On Tuesday, December 10, 2013 4:35:29 PM UTC-5, firstname.lastname@example.org wrote:
"How does the overload protection protect the wiring?"
I replied with:
"The overload protection in this case is inside the motor
And when you didn't understand that, I told stated:
"The overload protection is in the motor. That protects the motor and the *wiring* from overload, because the motor is the load."
Since you're having trouble, I'll try to explain it at your
level. If the load, ie the motor seizes up, starts to burn
up, etc and it results in an overload, the overload protection
in the motor cuts it off. There is no other load, you can't
plug in more motors, more lights to "overload" the wiring. Therefore
that protection in the motor protects the motor and the wires
serving it from overload. Words have meaning you know...
If that is beyond your comprehension level, that's OK.
The folks that write the NEC understand it, cover it, set
the rules for conductor sizing for it, as GFRE also
tried to explain to you.
So, your incredulity once again shows that you don't know what
you're talking about when it comes to even practical application
On Tue, 10 Dec 2013 15:37:52 -0800 (PST), " email@example.com"
That is correct. There are 2 issues here.
Overload protection is all about the current the motor draws. That is
internal in the motor or in the motor starter if you have one.
The branch circuit over current protection (panel breaker) is there to
handle faults in the wiring and that can be at a significantly higher
rating than you have in a general use circuit where there is no
supplemental overload protection.
The article people seem to know the best is 240.4(D) that has the good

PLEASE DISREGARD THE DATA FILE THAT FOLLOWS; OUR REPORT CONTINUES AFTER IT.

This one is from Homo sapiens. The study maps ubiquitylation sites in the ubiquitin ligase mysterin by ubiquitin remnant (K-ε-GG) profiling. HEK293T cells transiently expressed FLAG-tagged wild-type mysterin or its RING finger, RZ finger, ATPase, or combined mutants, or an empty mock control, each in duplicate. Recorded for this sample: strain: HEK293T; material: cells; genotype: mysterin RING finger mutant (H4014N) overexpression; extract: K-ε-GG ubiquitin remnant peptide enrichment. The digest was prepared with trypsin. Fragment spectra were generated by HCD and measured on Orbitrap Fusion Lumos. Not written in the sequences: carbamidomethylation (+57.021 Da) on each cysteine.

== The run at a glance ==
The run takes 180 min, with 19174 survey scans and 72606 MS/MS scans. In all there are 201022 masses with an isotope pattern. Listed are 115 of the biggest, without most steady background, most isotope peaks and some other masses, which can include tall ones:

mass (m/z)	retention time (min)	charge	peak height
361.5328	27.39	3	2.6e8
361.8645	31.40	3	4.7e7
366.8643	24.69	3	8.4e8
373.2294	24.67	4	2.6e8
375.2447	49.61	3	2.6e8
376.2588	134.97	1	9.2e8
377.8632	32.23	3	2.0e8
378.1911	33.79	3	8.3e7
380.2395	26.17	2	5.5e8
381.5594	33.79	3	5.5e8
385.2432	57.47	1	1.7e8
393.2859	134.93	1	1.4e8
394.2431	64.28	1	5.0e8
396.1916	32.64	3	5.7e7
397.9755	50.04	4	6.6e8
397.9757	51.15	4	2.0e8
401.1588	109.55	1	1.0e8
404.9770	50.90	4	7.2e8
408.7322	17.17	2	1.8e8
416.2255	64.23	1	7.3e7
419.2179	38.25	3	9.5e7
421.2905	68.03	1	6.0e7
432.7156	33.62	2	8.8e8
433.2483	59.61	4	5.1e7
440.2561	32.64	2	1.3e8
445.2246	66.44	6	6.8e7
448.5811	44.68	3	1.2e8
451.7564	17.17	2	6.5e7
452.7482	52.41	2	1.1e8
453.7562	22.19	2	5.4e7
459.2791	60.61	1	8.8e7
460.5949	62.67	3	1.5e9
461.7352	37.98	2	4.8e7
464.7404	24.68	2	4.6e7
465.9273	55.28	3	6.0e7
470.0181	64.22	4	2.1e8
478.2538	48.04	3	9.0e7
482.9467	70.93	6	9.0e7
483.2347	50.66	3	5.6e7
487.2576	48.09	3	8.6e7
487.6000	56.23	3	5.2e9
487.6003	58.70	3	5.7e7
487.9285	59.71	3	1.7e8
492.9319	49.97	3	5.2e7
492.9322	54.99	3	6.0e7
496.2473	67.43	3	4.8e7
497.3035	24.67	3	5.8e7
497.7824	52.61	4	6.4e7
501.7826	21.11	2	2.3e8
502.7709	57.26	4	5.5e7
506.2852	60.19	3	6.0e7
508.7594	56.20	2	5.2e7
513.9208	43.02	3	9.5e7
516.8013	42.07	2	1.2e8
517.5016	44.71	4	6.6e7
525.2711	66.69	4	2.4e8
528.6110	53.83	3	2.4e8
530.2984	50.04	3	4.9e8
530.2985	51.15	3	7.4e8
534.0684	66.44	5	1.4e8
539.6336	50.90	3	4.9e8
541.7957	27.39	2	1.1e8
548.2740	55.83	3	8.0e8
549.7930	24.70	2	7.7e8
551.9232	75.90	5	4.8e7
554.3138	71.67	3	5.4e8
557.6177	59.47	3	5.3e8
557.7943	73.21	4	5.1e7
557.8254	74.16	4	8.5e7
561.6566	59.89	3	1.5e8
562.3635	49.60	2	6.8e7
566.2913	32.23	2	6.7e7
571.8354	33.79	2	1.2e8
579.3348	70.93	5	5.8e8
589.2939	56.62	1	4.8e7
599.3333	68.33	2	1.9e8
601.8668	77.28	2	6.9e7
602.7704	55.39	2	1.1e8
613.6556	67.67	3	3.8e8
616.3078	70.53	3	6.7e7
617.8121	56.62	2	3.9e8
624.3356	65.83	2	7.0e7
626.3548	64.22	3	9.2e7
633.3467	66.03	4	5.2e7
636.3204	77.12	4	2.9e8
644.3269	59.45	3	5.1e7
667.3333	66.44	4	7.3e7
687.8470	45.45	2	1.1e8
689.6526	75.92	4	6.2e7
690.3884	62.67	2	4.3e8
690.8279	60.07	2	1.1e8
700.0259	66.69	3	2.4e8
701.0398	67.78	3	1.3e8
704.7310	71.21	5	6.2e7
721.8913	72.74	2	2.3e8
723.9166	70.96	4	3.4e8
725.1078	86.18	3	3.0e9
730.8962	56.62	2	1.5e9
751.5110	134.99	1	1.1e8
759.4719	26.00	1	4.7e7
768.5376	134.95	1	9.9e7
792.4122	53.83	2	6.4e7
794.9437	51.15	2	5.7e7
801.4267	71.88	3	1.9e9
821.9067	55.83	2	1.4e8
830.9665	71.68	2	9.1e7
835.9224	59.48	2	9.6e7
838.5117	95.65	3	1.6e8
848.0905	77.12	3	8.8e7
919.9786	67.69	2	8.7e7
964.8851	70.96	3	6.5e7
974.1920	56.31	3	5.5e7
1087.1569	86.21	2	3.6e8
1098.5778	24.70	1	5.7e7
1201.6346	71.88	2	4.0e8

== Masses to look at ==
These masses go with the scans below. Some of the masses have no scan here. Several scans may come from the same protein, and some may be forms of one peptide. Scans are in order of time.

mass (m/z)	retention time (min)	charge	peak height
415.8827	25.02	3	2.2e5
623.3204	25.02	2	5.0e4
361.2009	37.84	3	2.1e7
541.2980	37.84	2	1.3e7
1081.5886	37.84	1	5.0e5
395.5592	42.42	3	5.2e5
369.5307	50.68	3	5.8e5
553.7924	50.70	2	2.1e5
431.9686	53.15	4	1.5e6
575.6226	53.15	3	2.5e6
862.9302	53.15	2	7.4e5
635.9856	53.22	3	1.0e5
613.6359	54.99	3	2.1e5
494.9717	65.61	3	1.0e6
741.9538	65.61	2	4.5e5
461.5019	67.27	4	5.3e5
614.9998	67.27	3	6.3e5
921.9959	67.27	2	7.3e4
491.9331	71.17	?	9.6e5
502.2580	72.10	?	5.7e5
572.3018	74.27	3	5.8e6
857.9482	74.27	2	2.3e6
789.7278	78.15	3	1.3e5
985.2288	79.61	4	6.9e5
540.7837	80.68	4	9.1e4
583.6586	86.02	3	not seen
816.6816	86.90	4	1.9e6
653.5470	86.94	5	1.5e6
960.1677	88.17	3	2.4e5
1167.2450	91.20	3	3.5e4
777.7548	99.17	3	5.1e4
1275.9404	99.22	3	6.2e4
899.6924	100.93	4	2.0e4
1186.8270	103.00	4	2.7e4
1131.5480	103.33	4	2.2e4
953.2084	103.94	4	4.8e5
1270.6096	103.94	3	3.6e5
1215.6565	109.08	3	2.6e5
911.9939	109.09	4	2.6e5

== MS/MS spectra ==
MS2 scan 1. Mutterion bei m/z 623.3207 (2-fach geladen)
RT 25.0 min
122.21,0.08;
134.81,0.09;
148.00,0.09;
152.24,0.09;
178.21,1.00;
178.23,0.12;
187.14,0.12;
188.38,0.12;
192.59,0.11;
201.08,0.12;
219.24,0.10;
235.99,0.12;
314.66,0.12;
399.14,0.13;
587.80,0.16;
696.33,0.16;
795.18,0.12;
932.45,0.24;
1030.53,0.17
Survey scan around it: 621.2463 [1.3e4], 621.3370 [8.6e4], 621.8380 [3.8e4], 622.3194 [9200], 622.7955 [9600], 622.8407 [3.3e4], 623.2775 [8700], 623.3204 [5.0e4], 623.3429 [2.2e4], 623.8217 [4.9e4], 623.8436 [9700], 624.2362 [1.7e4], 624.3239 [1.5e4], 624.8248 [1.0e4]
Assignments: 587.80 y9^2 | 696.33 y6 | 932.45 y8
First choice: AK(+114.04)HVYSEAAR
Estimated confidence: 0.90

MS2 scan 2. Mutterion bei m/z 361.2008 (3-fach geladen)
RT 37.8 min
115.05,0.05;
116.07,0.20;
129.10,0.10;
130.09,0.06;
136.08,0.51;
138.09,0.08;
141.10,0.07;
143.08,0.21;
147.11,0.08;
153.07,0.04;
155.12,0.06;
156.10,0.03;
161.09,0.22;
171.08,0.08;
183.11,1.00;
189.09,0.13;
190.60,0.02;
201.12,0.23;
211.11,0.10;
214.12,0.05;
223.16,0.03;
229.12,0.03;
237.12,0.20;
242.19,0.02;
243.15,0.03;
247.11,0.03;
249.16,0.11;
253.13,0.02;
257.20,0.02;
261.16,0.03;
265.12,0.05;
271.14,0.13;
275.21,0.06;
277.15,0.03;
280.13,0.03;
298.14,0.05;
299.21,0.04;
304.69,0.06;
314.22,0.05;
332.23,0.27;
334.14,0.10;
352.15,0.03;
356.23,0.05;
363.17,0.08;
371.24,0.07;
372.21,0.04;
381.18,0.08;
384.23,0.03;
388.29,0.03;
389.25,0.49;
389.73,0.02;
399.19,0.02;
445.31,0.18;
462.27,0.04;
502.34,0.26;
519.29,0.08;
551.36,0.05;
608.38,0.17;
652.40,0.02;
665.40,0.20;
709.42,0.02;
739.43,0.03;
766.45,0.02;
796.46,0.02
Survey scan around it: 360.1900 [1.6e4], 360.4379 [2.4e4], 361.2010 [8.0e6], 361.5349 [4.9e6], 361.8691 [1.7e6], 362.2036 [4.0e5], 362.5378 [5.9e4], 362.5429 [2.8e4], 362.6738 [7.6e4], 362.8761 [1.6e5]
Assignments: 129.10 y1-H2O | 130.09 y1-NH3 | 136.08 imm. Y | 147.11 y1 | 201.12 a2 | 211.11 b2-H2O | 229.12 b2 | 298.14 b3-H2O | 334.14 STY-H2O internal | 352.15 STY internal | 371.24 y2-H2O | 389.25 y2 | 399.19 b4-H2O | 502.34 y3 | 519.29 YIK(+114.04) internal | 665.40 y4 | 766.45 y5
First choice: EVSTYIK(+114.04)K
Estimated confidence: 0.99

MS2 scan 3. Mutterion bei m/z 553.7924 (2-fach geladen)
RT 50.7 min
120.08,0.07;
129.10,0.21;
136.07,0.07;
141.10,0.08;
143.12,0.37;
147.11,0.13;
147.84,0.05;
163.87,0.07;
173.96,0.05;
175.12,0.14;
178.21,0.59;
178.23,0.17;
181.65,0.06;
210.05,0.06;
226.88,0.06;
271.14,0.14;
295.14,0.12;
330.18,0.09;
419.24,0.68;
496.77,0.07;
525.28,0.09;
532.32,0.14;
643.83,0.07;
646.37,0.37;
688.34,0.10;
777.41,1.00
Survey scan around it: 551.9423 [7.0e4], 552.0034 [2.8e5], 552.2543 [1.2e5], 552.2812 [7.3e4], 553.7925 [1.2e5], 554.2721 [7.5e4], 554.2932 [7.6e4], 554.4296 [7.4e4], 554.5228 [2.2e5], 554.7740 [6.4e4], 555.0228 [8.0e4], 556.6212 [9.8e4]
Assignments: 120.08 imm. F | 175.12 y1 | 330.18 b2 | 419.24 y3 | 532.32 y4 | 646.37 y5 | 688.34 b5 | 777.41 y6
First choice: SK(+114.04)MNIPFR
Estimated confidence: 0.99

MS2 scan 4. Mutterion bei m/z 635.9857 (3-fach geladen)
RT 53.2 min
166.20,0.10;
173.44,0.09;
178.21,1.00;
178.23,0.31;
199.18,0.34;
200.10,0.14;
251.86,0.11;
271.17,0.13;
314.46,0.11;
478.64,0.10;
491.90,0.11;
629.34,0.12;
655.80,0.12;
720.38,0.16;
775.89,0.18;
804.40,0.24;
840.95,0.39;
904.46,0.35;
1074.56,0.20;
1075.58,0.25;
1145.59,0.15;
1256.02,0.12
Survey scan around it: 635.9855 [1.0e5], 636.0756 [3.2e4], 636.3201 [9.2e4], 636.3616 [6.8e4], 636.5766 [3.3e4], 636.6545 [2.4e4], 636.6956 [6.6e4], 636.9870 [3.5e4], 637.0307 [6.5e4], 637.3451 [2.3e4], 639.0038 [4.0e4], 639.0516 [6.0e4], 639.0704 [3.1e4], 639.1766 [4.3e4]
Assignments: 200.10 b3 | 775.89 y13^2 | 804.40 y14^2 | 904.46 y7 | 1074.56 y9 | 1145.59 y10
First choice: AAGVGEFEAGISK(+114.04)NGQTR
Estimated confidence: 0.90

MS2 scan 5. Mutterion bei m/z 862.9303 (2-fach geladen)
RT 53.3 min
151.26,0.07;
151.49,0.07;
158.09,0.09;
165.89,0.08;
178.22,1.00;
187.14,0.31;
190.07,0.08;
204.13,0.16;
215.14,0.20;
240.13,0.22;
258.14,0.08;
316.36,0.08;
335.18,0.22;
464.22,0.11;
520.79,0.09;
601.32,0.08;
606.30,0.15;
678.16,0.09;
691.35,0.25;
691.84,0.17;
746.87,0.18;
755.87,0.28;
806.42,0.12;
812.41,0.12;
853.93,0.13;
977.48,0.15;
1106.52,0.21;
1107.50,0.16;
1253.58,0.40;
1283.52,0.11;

old 14ga a and 12ga - 20a is actually a modification to the general
rules for "small conductors". It used to just be a foot note to table
310.16, the basic ampacity tables.
This was added because these small conductors are most likely to be on
circuits with receptacles where the end user gets to select the load.
You only have to look at holiday decorations to see that in action.
People keep plugging in lights until the breaker trips and they unplug
a string or two.
240.4(D) enforces that good old 80% safety factor we want by limiting
the breaker to 80% of what the wire is actually good for.
240.4(D) does have the disclaimer "unless otherwise permitted in the
code" and some of those permissions are in the dedicated motor
circuits, HVAC condensers and welders.
My possibly not-to-code answer. Unless you plan to run the disposal
for long periods of time, like 10 or more minutes at a time, I
personally would not worry about it and just add the circuit. The
only time the load would be particularly high would be if you happened
to run the dishwasher and disposal at the same time and as I said,
unless you are planning on marathon disposal sessions you just won't
be loading the circuit long enough to be an issue.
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